Having the right partners in place is essential, but more important is the presence of trust within the partnership.
The Leadership Insider network is an online community where the most thoughtful and influential people in business contribute answers to timely questions about careers and leadership. Today’s answer to the question “What do you look for in the ideal business partner?” is by Chris Fussell, chief growth officer at McChrystal Group.
The information age has ushered in a networked and interdependent world, one in which challenges and opportunities appear and disappear faster than traditional organizational models can manage. Having the right partners in place is essential, but more important still is the presence of trust and common purpose within the partnership. This is what catalyzes high-performing individuals into effective teams, and effective teams into adaptable, fast-moving and ultimately, winning organizations.
How are such partnerships cultivated? Well, anyone who has been a part of a successful small team—whether on a soccer field, in a string quartet, or in my case, as part of the U.S. military’s Special Operations community—knows the magic of team dynamics. There is a shared consciousness and focus on a common goal that allows each member to confidently advance the cause in a fluid and empowered manner, without hesitation or second-guessing. It’s the blind pass on the basketball court, as players can sense where their teammate will be. It’s the seamless exchange of observations and actions in the operating room, where life and death sits on the balance. It’s the reading of your teammate’s actions on the battlefield, knowing what their next move will be with a simple glance.
Teams like this create appropriate responses to real-time developments at a speed that far outpaces any single leader’s ability to analyze data, decide next steps and distribute guidance. A dynamic team cannot rely solely on orders; they must be able to read each others’ every move so they can act as parts of a coordinated whole. But to truly scale and create a culture of shared consciousness at the enterprise level, it is not enough to have great partners for small teams. Large organizations in today’s interconnected world must see themselves as a “team of teams” if they truly want to excel.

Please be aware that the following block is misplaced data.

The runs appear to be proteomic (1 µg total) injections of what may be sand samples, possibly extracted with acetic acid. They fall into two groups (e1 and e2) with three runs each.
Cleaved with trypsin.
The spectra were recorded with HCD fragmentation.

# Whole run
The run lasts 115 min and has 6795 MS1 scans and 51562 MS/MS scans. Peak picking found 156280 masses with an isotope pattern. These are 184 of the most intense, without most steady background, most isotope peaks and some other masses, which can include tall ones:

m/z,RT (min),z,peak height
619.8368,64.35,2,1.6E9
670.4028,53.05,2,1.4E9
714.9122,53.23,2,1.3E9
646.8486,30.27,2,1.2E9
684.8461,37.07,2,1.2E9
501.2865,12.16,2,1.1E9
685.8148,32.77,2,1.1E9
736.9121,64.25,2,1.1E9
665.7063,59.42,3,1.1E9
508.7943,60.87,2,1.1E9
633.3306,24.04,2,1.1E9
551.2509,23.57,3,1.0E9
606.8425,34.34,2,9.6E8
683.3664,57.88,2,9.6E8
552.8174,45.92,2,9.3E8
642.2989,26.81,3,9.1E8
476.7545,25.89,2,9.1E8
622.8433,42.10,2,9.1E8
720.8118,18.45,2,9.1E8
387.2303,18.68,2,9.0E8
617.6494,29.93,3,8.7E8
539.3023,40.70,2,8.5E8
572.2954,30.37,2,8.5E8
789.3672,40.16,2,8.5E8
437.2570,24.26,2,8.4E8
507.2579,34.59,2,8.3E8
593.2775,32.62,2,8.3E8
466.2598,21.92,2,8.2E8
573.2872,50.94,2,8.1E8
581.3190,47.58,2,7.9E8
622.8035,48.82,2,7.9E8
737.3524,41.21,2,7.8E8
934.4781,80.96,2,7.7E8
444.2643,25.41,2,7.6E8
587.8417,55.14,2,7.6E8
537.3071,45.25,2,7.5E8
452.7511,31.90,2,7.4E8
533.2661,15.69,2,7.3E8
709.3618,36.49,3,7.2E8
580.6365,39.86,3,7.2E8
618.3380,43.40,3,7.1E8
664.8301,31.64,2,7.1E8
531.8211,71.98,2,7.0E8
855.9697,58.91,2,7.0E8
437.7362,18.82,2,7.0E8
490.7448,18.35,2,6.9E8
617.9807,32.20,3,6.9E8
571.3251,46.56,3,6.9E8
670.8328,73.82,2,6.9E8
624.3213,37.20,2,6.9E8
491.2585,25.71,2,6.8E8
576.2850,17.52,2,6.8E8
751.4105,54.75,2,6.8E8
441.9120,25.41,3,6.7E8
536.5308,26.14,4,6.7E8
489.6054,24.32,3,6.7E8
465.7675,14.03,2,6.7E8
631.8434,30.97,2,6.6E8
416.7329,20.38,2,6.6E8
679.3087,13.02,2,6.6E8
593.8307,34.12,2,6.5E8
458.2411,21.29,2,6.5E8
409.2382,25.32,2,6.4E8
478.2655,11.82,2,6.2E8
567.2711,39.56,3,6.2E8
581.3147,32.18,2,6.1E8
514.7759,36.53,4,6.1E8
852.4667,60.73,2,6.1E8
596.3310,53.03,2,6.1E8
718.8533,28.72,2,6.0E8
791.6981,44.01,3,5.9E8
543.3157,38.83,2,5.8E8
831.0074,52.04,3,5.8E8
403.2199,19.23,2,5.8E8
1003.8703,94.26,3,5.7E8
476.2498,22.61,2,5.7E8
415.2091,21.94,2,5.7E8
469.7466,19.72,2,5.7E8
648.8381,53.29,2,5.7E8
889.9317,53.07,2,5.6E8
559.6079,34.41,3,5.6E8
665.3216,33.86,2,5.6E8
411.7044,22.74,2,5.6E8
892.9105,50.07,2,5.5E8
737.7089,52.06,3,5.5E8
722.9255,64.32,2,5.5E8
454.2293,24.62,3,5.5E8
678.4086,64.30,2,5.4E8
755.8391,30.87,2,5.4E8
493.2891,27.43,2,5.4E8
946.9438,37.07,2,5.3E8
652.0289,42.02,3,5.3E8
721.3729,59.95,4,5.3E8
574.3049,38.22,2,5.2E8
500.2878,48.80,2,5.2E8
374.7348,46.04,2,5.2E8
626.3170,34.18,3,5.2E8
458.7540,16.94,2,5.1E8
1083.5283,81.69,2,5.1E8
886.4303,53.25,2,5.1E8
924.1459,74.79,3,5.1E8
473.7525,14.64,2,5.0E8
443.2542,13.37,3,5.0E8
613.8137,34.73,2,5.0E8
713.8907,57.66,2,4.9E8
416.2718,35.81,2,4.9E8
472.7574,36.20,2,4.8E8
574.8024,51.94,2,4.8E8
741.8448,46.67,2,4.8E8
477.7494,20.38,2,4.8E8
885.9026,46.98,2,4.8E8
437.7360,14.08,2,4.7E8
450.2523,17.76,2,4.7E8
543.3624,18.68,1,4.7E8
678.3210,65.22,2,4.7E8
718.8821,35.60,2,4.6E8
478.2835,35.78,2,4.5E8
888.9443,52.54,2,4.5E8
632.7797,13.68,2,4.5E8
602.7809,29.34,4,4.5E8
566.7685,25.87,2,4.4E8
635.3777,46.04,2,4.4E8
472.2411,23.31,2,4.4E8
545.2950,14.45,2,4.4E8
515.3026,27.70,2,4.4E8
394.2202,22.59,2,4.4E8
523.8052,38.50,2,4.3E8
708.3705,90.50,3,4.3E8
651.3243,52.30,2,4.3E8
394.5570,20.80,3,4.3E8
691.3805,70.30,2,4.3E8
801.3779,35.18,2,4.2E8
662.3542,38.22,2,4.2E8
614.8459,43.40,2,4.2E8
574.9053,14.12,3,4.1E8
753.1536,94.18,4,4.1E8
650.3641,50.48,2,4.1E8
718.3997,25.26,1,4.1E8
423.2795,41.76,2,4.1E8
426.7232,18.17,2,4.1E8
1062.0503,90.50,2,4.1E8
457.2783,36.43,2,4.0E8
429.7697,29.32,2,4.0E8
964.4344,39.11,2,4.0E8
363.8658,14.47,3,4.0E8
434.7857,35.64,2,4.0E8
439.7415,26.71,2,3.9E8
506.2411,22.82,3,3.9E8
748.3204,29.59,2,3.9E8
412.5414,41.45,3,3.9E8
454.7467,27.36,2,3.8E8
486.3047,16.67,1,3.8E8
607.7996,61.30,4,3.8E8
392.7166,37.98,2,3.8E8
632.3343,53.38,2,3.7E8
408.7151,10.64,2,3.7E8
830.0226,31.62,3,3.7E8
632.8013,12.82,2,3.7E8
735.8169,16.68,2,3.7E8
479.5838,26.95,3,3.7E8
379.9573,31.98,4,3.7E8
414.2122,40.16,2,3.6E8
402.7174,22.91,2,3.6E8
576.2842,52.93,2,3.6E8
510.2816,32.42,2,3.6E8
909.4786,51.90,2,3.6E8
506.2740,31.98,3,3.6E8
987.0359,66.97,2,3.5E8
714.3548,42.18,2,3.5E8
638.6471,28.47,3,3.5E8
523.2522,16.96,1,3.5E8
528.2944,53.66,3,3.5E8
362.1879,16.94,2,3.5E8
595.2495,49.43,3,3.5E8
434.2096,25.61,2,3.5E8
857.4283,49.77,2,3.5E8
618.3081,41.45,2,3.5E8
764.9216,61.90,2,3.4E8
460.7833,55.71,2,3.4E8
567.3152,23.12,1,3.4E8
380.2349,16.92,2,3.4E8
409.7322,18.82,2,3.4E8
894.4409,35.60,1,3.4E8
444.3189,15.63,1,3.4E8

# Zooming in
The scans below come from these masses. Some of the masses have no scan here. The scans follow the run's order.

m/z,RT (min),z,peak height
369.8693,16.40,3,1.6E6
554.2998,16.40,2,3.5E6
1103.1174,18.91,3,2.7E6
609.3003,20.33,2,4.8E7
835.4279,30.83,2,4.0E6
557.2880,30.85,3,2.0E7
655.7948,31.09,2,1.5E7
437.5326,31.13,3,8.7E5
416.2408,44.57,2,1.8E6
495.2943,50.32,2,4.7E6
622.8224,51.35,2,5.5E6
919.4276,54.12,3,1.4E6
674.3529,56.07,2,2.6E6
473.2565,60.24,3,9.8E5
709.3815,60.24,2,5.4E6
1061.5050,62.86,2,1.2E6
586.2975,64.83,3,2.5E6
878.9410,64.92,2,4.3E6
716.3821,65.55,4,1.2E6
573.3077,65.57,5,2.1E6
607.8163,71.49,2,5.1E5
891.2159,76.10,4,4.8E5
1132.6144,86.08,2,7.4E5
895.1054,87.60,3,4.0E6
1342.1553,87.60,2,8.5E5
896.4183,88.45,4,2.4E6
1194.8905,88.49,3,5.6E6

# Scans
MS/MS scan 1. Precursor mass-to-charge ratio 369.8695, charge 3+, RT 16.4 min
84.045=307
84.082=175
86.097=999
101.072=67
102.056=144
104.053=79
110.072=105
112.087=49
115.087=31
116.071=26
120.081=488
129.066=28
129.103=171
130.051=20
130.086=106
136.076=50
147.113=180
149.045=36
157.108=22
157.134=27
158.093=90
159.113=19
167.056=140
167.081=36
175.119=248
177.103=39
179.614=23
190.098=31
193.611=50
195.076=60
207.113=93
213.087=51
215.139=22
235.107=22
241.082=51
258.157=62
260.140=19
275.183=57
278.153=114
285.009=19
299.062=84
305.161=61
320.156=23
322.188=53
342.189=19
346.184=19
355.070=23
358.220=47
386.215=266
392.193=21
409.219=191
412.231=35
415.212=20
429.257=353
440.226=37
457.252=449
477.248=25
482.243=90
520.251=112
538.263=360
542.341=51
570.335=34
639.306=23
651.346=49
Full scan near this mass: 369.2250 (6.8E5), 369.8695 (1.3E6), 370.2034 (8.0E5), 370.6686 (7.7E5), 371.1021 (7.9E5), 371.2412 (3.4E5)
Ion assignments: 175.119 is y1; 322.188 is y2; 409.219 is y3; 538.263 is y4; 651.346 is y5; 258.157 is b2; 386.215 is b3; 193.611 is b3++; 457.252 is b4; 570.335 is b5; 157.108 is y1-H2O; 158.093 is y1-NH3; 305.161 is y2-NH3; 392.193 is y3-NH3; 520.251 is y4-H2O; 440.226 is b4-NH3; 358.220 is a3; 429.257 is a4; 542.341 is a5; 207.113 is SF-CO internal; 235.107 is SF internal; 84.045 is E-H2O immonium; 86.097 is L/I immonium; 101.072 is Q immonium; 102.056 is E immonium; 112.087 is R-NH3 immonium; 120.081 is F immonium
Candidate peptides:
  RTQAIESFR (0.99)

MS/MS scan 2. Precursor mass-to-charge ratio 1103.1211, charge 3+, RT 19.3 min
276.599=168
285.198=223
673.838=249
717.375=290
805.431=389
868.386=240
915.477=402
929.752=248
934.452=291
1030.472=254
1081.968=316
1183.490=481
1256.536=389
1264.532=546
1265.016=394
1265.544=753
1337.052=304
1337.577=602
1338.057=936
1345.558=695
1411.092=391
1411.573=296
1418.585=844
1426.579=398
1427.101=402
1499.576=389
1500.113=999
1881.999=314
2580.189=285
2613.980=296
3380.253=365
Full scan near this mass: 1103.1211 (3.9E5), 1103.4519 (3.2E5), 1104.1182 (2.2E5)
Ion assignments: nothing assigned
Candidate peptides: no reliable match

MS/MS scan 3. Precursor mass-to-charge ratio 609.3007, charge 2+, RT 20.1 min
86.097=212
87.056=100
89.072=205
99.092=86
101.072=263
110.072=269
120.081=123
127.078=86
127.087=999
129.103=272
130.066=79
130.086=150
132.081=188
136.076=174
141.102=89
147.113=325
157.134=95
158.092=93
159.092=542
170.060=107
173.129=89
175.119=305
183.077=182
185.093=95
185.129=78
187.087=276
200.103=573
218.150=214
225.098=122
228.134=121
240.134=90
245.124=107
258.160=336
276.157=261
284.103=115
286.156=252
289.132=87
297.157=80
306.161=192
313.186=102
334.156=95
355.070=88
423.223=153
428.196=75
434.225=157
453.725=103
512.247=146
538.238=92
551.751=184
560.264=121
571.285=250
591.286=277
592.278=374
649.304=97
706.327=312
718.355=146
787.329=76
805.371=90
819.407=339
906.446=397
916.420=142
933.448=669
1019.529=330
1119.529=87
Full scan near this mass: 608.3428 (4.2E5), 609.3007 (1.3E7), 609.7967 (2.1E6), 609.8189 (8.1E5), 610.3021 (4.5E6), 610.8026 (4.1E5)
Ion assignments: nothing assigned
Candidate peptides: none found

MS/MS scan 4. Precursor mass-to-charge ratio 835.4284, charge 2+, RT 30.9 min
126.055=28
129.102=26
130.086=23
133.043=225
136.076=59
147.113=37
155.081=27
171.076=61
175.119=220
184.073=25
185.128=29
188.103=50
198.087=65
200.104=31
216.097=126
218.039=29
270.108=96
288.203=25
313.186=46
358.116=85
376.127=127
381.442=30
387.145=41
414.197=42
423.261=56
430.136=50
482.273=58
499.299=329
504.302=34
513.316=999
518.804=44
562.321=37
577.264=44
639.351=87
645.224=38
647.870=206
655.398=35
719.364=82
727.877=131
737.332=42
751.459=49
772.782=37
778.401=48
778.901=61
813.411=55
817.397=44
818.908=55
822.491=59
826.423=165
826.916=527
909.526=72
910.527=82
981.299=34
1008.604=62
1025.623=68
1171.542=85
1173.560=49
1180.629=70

I experienced this firsthand as a SEAL officer in the Special Operations Task Force under General (retired) Stan McChrystal, as he led the organization through a multi-year transition from traditional, top-down leadership to becoming a hybrid structure—retaining the strength and stability of a hierarchy while allowing sub-networks within the system to constantly restructure themselves based on the demands of the environment. However, interconnecting the special operations units, we soon realized, was only step one of the equation. To match the networked-nature of Al Qaeda and its global affiliates, we needed to significantly expand and deepen our partnerships with other elite teams and organizations that were addressing parts of the same problem. Developing true partnerships with key external organizations like the CIA, FBI, Department of State, conventional military units and many others would be critical component of our collective success.
We all came to the mission with a single overarching goal, but each team possessed different views of how to accomplish it and narrow interpretations of their role in the fight. Each of these organizations were fighting their own fights in their own silos. And while each individual team could point to successes, the collective failing state of the war effort was undeniable. Organizations that had traditionally measured themselves by their own batting average were suddenly faced with the reality that, unless we truly partnered, we would all go home with high batting averages while having lost the game. The interconnected battlefield had changed the rules—and it was our responsibility to adapt.
Sound familiar? Now that I’m back from the war and in the business of consulting, I often hear from corporate leaders struggling with similar issues: aligning the organization on its vision; working across silos to execute strategy; and ultimately, winning the fight as a single, unified team.
The good news is that we were able to develop a solution and defeat Al-Qaeda in Iraq through a “team of teams” approach, which can also be applied in business today. We recognized that our siloed mentality undermined our ability to act and react with maximum effectiveness, so we set about to fix it. The need for this change was driven by one factor that we’re all experiencing together: the transition into the information age. As a result, the basic systems and process that drove communication and decision-making in the industrial age needed to adapt to the interconnectedness of the 21st century. We were able to drive this change under real-time conditions on the battlefield, and have seen this work in the business context, as well. The change, without doubt, is happening. It’s simply a matter of which organizations choose to adapt…and which will cease to exist.
Read all responses to the Leadership Insider question: What do you look for in the ideal business partner?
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